Tuesday, March 26, 2013

Manos Fame Continues

Here are a few of the many  highlights and milestones that Manos: The Hands of Fate has enjoyed in just the last few years.  After it's initial release, the 1966 film was remembered only by those who took part in it and was quickly forgotten by those who had actually bought and paid for a ticket to see it.  Many years passed until  in 1993, Mystery Science Theater 3000 brought it to public consciousness on Comedy Central where it quickly became a cult movie favorite lovingly referred to as "The Worst Movie Ever Made".  It maintained it's status through the years as more people shared it or forced their friends to watch all or at least part of it. Alcohol was often involved in the coercion.

In Jan 2006, Brian Koch presented his  stage production of  Manos.  It debuted to friends and family and ended up playing to sold out crowds in Portland Oregon. Manos: on Stage in Portland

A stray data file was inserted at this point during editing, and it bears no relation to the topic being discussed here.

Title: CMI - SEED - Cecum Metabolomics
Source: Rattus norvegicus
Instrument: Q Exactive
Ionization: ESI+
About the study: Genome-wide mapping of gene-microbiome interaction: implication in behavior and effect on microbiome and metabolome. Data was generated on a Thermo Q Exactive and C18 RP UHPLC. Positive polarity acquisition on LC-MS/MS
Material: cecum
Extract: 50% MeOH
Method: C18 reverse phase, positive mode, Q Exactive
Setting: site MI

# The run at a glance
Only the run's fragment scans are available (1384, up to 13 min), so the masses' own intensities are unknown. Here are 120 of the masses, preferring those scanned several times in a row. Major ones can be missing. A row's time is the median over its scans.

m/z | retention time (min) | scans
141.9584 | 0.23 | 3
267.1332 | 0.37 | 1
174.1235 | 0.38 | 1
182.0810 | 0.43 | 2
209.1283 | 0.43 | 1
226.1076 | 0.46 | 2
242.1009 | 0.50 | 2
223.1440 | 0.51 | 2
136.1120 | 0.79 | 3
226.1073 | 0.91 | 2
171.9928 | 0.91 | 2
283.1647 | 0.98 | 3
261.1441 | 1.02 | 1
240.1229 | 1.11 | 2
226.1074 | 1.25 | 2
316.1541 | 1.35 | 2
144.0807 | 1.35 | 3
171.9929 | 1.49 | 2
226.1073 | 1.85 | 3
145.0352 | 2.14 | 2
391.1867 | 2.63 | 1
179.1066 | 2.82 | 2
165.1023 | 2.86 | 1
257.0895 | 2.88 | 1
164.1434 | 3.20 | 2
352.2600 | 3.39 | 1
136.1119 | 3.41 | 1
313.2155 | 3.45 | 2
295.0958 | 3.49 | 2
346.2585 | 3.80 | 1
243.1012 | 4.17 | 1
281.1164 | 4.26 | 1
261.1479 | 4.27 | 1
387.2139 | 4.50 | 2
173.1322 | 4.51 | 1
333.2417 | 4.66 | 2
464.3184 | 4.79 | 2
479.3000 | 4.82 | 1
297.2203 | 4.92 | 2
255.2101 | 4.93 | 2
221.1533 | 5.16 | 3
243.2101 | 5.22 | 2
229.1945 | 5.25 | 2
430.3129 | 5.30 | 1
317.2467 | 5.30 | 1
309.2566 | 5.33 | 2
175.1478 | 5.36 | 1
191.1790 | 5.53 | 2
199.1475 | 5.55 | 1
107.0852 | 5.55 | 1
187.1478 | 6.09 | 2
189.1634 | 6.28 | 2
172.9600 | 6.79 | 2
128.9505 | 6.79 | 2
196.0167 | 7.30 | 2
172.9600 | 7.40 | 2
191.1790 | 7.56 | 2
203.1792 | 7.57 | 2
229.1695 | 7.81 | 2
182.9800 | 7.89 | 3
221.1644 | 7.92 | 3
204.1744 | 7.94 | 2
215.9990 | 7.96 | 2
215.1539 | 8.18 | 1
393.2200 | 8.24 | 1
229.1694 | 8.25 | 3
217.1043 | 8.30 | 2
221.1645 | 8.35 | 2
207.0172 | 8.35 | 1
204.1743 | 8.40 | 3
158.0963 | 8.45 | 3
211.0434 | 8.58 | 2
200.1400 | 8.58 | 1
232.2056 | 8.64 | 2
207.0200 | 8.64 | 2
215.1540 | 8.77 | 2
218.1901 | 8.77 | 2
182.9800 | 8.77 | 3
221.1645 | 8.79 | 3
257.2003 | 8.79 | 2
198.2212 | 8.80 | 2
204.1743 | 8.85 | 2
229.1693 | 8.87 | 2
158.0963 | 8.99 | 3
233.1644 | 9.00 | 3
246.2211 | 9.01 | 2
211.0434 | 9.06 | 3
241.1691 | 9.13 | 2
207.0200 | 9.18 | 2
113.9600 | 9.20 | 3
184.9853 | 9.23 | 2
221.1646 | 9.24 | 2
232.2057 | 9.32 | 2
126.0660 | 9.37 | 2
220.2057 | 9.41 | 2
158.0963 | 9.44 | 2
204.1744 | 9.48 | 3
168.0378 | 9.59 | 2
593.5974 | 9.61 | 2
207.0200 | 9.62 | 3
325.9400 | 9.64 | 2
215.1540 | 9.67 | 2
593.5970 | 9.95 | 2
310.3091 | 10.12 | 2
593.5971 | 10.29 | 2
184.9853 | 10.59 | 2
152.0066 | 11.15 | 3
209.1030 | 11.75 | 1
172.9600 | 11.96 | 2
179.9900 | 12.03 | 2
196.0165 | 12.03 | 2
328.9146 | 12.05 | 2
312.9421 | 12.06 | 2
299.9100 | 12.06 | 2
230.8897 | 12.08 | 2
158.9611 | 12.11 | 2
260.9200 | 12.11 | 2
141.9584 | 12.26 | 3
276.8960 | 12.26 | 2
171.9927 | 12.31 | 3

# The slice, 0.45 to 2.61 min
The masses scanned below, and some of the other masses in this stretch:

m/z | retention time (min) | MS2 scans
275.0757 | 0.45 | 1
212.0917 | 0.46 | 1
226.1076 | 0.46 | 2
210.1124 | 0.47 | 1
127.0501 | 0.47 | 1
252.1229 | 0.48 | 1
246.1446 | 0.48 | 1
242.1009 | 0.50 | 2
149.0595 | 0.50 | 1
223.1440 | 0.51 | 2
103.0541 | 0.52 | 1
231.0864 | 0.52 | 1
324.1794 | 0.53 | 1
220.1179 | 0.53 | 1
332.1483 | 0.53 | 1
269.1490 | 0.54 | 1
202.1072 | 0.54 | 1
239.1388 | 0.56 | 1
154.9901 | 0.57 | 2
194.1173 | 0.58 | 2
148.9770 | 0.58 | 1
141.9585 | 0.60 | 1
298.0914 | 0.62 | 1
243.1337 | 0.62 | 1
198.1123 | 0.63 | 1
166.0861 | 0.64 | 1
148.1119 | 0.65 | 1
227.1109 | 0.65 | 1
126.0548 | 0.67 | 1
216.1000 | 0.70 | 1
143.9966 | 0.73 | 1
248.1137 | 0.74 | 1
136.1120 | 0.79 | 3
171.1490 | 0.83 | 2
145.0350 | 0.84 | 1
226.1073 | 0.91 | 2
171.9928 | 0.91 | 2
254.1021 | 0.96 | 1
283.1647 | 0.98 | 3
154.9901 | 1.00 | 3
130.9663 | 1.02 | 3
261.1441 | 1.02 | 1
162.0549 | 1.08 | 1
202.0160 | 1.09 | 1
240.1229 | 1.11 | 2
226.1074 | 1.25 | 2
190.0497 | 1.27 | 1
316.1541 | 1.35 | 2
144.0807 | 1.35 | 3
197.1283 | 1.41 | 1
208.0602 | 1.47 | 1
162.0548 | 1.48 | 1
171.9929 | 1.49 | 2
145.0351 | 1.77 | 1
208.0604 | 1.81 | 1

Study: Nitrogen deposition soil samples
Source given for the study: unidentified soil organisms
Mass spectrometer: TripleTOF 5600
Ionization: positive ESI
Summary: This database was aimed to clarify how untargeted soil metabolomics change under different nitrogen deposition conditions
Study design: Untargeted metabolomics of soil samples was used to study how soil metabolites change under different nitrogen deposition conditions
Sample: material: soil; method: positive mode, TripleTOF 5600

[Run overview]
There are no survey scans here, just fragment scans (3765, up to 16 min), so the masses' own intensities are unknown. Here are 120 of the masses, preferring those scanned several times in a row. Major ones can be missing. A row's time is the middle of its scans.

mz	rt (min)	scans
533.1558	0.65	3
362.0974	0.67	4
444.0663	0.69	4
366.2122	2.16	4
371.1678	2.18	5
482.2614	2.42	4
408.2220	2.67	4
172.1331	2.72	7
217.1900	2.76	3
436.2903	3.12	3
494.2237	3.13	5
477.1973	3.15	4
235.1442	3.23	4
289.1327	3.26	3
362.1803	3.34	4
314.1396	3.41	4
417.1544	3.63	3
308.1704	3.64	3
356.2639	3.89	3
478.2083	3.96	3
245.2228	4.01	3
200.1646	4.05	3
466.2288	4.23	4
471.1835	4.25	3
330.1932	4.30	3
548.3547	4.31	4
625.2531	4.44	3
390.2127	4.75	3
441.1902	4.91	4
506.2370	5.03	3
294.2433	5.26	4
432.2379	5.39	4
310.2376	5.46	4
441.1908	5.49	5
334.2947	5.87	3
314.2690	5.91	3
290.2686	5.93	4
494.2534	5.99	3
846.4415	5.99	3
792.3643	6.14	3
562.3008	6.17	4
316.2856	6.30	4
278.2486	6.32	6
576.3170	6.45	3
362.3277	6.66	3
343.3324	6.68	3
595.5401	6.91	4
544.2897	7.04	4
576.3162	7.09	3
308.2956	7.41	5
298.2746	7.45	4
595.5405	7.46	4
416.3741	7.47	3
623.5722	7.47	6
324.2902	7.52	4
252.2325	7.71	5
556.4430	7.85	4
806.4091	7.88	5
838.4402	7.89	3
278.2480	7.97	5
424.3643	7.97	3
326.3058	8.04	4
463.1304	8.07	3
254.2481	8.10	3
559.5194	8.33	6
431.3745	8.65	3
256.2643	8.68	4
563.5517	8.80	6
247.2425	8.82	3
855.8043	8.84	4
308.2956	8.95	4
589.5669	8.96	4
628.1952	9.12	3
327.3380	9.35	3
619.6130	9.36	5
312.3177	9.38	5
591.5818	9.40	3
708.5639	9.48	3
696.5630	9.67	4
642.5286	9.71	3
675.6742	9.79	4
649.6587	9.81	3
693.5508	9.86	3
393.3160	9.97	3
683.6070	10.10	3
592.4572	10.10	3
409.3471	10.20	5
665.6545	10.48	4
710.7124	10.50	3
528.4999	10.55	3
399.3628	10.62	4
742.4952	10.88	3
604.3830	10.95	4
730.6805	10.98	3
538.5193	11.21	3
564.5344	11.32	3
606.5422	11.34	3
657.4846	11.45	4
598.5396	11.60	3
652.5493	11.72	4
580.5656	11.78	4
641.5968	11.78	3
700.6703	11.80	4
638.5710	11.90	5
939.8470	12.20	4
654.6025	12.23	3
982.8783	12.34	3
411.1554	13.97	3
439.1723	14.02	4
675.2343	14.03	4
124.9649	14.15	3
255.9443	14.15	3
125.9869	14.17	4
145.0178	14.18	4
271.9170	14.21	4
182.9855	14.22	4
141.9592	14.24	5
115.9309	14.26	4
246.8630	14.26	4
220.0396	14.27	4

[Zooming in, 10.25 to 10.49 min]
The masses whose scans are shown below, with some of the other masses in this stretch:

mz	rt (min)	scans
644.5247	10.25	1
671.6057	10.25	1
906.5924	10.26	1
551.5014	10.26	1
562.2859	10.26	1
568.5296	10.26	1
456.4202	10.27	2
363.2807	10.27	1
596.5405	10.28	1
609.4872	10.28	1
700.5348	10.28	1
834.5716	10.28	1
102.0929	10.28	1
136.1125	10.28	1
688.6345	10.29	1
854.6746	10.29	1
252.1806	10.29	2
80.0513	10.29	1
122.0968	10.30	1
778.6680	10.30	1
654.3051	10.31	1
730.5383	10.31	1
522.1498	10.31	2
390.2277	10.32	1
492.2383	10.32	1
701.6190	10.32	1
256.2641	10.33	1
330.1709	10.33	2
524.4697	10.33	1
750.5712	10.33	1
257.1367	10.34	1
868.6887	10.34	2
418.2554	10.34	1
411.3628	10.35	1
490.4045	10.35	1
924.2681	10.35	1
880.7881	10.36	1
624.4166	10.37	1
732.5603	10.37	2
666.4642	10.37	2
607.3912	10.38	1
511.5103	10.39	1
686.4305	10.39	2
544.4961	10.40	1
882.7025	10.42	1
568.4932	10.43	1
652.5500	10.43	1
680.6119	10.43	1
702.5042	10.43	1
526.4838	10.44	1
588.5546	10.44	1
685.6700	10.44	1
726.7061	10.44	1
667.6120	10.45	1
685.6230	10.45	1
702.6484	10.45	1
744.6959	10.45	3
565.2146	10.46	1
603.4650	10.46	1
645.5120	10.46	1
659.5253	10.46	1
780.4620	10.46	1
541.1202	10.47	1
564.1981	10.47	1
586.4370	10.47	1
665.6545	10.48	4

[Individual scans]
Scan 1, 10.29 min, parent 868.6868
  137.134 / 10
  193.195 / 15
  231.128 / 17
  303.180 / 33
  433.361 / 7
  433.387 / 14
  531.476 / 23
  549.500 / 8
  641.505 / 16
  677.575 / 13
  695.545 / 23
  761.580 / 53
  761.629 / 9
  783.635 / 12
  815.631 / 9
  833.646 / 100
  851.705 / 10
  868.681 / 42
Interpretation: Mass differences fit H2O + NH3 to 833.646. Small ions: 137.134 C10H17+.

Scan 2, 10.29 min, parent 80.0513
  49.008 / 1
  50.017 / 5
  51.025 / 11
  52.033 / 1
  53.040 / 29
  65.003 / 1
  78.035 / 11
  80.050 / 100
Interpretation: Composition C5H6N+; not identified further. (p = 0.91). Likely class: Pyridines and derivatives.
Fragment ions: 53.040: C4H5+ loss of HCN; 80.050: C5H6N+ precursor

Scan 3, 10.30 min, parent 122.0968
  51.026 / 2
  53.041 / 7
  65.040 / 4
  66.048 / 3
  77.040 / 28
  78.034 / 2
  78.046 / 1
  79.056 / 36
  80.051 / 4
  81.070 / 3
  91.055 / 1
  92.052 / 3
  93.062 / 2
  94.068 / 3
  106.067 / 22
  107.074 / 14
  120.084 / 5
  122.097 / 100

In 2010 Rupurt Munch cast a Manos sequel that included all the original living able bodied Manos cast members and a few other notable folk. www.torgolives.com (That project appears to be on hold indefinitely)

 Rachel Jackson adapted the film for puppet theater. In April 2011 Manos: The Hands of Felt played to audiences in Seattle, Washington.   Manos: The Hands of Felt Big Finish

July 2012 A retro Mario Bros. style Manos: The Hands of Fate game was released for iPhone and now for iPad, Android and PC Manos: The Hands of Fate Game

August 4th 2012 Ben Solovey's Restoration of Manos premiered at the Manos birthplace of El Paso, Texas  Manos in HD

and later that month on August 16th, Rifftrax did a live riffing of Manos in Nashville Tennessee and simulcast it to 500 theaters nationwide. Rifftrax Live "Manos" The Hands of Fate

I've heard of this one.  Manos: Rock Opera of Fate in Chicago but don't currently have any more info.  I'm inquiring however, and will keep you posted.  Manos: Rock Opera of Fate

The stage production is back in Portland Oregon again and this time, I get to be involved.  The character of Debbie will be played by a puppet (not to be confused with the puppet theater version).  For the first time in 46 years I get to do the voice of  Debbie.  Of course, now I'm the middle age woman dubbing myself.  Poetic justice.